As we all know, on Sunday it has been 25 years since the fall of the Berlin wall. This was without any doubt one of the most important events of our time. Almost from one night to the other, dictatorship and suppression was replaced by freedom. Soon the whole Soviet imperium collapsed. It was incredible, immense. I was 35 in 1985, not in my wildest dreams had I thought that only a few years later something like this could or would happen. I had grown up with the iron curtain.
It was impossible – and yet it happened.
I was here in Berlin in 1972 with three friends. We were 22. We were both in the east and in the west, with the chance to compare. The differences between the two were there to see, clearly with the eyes. And to feel. When we had left East Germany we burst into happiness. It was such a pressure only to be there, and not knowing what strange things could happen.
The wall fell after a process where people´s yearn for freedom and their determination was helped by the new winds from the Soviet Union. Michail Gorbatjov had taken over in 1985 and brought about a cautious change, the perestrojka, with a limited but very new openness, the glasnost.
The Berlin wall was obviously a wall of unfreedom. There are many such walls of unfreedom still today. The highest walls, and those which suppress freedom the most, are built by different materials than iron, rock and concrete. They are built by violence, harassment, inhuman treatment, lack of human rights and unpredictable cruel power.
In North Korea, ordinary people are kept within borders of unfreedom and extreme lack of knowledge. In Iraq and Syria the IS, the Islamic State, is building fundamentalistic walls between religions and human beings. Behind that wall you had better abide by the prevailing religion – or die.
In Nigeria, 200 girls and young women are being kept imprisoned by Boko Haram, and USED. They are used by men who think that this is what women are for. They have been there now for many months. There have been massive protests from all over. But they are still kept as prisoners. Is it reasonable that we let this situation continue?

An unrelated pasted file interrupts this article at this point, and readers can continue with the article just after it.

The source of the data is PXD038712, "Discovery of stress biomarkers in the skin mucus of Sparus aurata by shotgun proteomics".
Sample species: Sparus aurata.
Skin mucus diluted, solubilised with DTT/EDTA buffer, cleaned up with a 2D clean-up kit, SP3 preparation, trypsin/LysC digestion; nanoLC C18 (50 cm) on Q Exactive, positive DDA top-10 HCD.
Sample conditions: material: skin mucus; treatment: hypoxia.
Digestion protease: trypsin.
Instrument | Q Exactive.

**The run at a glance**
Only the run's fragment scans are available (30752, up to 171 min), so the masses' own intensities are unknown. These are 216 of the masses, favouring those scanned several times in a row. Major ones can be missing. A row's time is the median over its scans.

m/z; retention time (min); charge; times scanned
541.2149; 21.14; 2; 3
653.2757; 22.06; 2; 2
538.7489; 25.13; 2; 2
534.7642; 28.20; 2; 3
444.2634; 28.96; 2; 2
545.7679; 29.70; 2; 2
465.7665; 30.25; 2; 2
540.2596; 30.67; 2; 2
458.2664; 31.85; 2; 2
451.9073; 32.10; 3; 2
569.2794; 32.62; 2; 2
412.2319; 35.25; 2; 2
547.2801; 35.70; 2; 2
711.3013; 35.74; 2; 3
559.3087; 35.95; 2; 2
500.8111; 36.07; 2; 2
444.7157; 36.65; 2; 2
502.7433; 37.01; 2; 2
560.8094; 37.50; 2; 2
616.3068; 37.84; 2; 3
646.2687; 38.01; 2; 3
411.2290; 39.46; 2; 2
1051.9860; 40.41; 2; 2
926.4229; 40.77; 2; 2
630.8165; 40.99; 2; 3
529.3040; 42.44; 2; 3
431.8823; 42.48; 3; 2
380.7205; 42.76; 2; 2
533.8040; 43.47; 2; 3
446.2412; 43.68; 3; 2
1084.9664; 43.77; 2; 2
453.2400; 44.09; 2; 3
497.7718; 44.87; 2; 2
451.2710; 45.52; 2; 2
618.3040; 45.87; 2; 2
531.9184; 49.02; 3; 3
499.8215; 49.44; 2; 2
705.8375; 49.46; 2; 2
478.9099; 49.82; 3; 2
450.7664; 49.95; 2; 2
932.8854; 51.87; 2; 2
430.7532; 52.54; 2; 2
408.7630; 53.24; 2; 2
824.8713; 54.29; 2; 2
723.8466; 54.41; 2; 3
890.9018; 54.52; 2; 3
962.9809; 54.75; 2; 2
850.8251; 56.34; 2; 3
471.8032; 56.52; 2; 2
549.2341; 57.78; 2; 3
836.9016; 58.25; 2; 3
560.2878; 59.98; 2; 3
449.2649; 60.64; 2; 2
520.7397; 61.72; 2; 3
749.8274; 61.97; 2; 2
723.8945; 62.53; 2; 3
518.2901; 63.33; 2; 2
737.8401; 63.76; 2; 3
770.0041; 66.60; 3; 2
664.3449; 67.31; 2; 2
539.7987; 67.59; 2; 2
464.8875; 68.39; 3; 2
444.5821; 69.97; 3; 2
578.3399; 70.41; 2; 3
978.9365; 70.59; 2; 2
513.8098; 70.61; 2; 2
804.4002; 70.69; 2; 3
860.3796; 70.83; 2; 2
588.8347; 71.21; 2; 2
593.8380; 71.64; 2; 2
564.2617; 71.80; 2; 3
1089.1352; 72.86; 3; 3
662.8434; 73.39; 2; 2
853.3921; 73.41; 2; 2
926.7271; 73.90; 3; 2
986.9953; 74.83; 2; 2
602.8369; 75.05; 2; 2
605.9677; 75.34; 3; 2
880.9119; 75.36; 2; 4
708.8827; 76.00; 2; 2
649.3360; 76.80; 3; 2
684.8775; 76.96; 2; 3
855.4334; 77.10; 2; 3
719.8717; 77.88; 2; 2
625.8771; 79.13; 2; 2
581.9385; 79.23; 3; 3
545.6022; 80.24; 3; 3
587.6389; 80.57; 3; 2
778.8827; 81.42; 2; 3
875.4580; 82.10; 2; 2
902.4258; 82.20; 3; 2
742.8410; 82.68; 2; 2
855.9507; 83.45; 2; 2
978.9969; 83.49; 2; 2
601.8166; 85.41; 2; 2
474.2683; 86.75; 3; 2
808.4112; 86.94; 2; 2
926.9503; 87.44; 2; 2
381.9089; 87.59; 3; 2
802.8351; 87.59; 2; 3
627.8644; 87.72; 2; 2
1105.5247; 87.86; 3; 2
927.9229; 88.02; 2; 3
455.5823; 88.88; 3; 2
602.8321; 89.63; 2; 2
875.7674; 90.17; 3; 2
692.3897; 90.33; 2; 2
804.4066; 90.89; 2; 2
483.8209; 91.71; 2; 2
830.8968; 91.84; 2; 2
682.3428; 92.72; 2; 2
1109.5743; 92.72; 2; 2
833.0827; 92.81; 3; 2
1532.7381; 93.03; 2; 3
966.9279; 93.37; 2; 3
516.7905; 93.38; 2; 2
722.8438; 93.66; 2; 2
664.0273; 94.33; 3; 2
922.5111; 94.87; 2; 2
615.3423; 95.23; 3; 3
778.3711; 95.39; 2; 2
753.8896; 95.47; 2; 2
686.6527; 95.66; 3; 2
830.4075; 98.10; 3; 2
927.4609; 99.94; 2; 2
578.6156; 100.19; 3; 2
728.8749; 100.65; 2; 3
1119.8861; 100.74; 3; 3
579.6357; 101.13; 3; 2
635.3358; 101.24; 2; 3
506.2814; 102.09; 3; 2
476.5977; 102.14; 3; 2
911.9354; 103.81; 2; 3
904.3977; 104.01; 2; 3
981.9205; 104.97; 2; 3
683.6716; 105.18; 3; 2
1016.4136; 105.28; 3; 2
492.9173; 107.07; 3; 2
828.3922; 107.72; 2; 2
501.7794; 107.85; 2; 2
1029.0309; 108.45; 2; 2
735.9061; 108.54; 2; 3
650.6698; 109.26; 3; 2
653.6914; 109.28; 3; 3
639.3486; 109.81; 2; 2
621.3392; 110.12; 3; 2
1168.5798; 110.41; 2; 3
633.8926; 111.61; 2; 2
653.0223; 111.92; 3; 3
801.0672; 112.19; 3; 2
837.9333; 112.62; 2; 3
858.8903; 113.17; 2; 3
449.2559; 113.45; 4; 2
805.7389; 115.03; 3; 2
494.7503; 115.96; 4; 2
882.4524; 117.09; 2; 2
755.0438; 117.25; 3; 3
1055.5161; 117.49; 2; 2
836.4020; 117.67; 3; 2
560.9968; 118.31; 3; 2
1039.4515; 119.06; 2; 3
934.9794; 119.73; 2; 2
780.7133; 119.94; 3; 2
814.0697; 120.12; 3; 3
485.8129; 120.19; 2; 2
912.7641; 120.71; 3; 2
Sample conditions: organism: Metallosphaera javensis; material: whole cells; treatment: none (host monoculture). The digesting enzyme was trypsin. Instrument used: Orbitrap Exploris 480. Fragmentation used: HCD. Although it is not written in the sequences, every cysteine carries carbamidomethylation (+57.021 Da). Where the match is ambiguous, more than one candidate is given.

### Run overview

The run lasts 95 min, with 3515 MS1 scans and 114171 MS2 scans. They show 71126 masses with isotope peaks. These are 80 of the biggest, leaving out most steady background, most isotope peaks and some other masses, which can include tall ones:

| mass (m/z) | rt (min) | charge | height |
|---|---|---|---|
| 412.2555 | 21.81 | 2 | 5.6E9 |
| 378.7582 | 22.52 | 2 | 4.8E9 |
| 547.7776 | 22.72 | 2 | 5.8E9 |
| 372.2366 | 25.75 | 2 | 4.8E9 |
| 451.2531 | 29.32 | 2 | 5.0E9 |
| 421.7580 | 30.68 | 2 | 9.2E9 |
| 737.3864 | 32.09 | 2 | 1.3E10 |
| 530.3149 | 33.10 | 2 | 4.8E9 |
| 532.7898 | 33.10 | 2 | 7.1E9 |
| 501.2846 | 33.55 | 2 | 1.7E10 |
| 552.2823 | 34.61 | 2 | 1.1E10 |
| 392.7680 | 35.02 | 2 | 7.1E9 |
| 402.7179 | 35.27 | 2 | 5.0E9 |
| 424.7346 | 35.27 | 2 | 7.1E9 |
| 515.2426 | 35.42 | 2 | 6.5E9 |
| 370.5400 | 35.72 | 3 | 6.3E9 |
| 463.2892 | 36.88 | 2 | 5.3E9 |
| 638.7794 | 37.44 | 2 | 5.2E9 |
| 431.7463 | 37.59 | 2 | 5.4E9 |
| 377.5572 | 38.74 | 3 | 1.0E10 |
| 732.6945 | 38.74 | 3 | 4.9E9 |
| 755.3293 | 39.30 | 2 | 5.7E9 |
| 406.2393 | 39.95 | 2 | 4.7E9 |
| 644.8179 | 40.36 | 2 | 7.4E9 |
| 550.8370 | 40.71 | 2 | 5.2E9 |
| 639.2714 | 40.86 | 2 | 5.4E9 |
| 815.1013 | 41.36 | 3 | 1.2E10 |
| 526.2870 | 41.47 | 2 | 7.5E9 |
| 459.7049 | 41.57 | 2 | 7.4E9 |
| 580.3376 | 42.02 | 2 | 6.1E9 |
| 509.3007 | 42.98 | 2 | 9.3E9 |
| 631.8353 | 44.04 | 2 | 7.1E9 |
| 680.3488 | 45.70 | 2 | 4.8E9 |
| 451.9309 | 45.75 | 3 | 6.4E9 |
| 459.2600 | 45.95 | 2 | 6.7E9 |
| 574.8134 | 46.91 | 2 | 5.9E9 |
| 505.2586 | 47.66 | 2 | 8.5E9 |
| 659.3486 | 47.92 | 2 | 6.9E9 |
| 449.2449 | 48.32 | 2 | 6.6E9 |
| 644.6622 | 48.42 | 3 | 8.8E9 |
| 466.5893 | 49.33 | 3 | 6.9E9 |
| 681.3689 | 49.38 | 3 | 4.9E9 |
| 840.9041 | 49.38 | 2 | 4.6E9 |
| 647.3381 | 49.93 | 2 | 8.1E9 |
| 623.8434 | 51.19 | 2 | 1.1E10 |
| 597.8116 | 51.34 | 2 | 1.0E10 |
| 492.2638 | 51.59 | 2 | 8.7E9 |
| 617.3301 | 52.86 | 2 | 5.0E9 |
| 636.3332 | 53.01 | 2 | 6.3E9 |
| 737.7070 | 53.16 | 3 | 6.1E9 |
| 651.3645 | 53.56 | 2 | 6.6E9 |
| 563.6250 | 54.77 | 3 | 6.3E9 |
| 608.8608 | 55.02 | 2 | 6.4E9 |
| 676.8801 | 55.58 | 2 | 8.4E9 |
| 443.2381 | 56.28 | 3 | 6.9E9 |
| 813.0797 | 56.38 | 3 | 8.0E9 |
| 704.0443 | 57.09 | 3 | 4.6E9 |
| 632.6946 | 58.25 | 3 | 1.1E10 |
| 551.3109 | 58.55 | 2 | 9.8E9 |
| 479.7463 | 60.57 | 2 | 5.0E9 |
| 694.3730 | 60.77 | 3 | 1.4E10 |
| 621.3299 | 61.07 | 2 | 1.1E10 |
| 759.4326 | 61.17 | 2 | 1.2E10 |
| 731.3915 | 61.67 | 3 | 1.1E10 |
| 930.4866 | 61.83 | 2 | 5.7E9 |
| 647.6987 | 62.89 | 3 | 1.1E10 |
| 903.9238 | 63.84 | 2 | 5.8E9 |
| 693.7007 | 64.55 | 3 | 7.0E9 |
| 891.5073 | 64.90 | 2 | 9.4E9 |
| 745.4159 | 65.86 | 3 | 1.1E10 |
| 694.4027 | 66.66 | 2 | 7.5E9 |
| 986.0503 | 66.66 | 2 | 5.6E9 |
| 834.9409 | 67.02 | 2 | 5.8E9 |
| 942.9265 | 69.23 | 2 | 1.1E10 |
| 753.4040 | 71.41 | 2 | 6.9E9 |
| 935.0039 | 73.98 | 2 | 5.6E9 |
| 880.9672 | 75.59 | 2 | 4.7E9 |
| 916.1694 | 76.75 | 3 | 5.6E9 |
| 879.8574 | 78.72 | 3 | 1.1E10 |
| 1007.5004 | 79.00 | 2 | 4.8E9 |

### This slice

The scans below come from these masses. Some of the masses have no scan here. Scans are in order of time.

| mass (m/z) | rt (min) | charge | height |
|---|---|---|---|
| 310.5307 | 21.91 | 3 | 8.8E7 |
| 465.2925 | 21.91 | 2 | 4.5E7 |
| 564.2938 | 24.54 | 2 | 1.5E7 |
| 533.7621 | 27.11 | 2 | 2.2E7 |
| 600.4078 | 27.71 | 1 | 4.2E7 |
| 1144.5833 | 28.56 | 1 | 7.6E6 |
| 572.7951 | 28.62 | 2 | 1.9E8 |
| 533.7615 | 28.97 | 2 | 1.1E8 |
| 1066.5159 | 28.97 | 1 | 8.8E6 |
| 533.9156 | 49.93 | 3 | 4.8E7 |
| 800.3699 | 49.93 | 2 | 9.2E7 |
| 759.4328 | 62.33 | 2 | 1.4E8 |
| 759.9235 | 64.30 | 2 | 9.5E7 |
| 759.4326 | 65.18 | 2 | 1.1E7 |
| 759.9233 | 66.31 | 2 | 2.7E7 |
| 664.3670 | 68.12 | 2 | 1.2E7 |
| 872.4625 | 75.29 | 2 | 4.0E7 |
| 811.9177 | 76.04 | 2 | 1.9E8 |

Why is this? Why do we let this happen? And why Rwanda, why Srebrenica, etc.? A lot of the problem has to do with walls between ethnical groups. Another part of the problem is the walls built by religions.
One can hope, of course, that political processes will tear down also these walls. But can it ever be justifiable to wait for that to happen while the cruelest acts take place? I am very bothered by the fact that nothing happens. Are we doing enough?
Can we keep looking while Kim Jong-Un, the unpredictable leader of North Korea, will perhaps murder as many people as he pleases in order to feel safe that there will be no opposition in his country?
And is it really justifiable to watch for only one day without doing all we can while a terrorist organization cuts the throats of hundreds of people because they have a different view of God and religion – or because they are in the way? Can we defend standing on the side while hundreds of women and girls are kept prisoners, humiliated, by men with weapons and bizarre ideas?
Not to speak about Rwanda, Srebrenica and other blood baths where the walls between groups and nations of people have grown sky high. Brutal killings day after day, night after night. And the world was basically just – watching.
Must not the international community do something radical to be able too look itself in the mirror of future without shame?
Is it perhaps time for a world where national states lose some of their power over their territory, where the global community could intervene at times when it is urgently needed? Of course, a big hindrance is the lack of consensus around these matters in the Security Council. I don´t know how these obstacles can be overcome, but it should be everyone´s interest to stop at least the most obvious madness.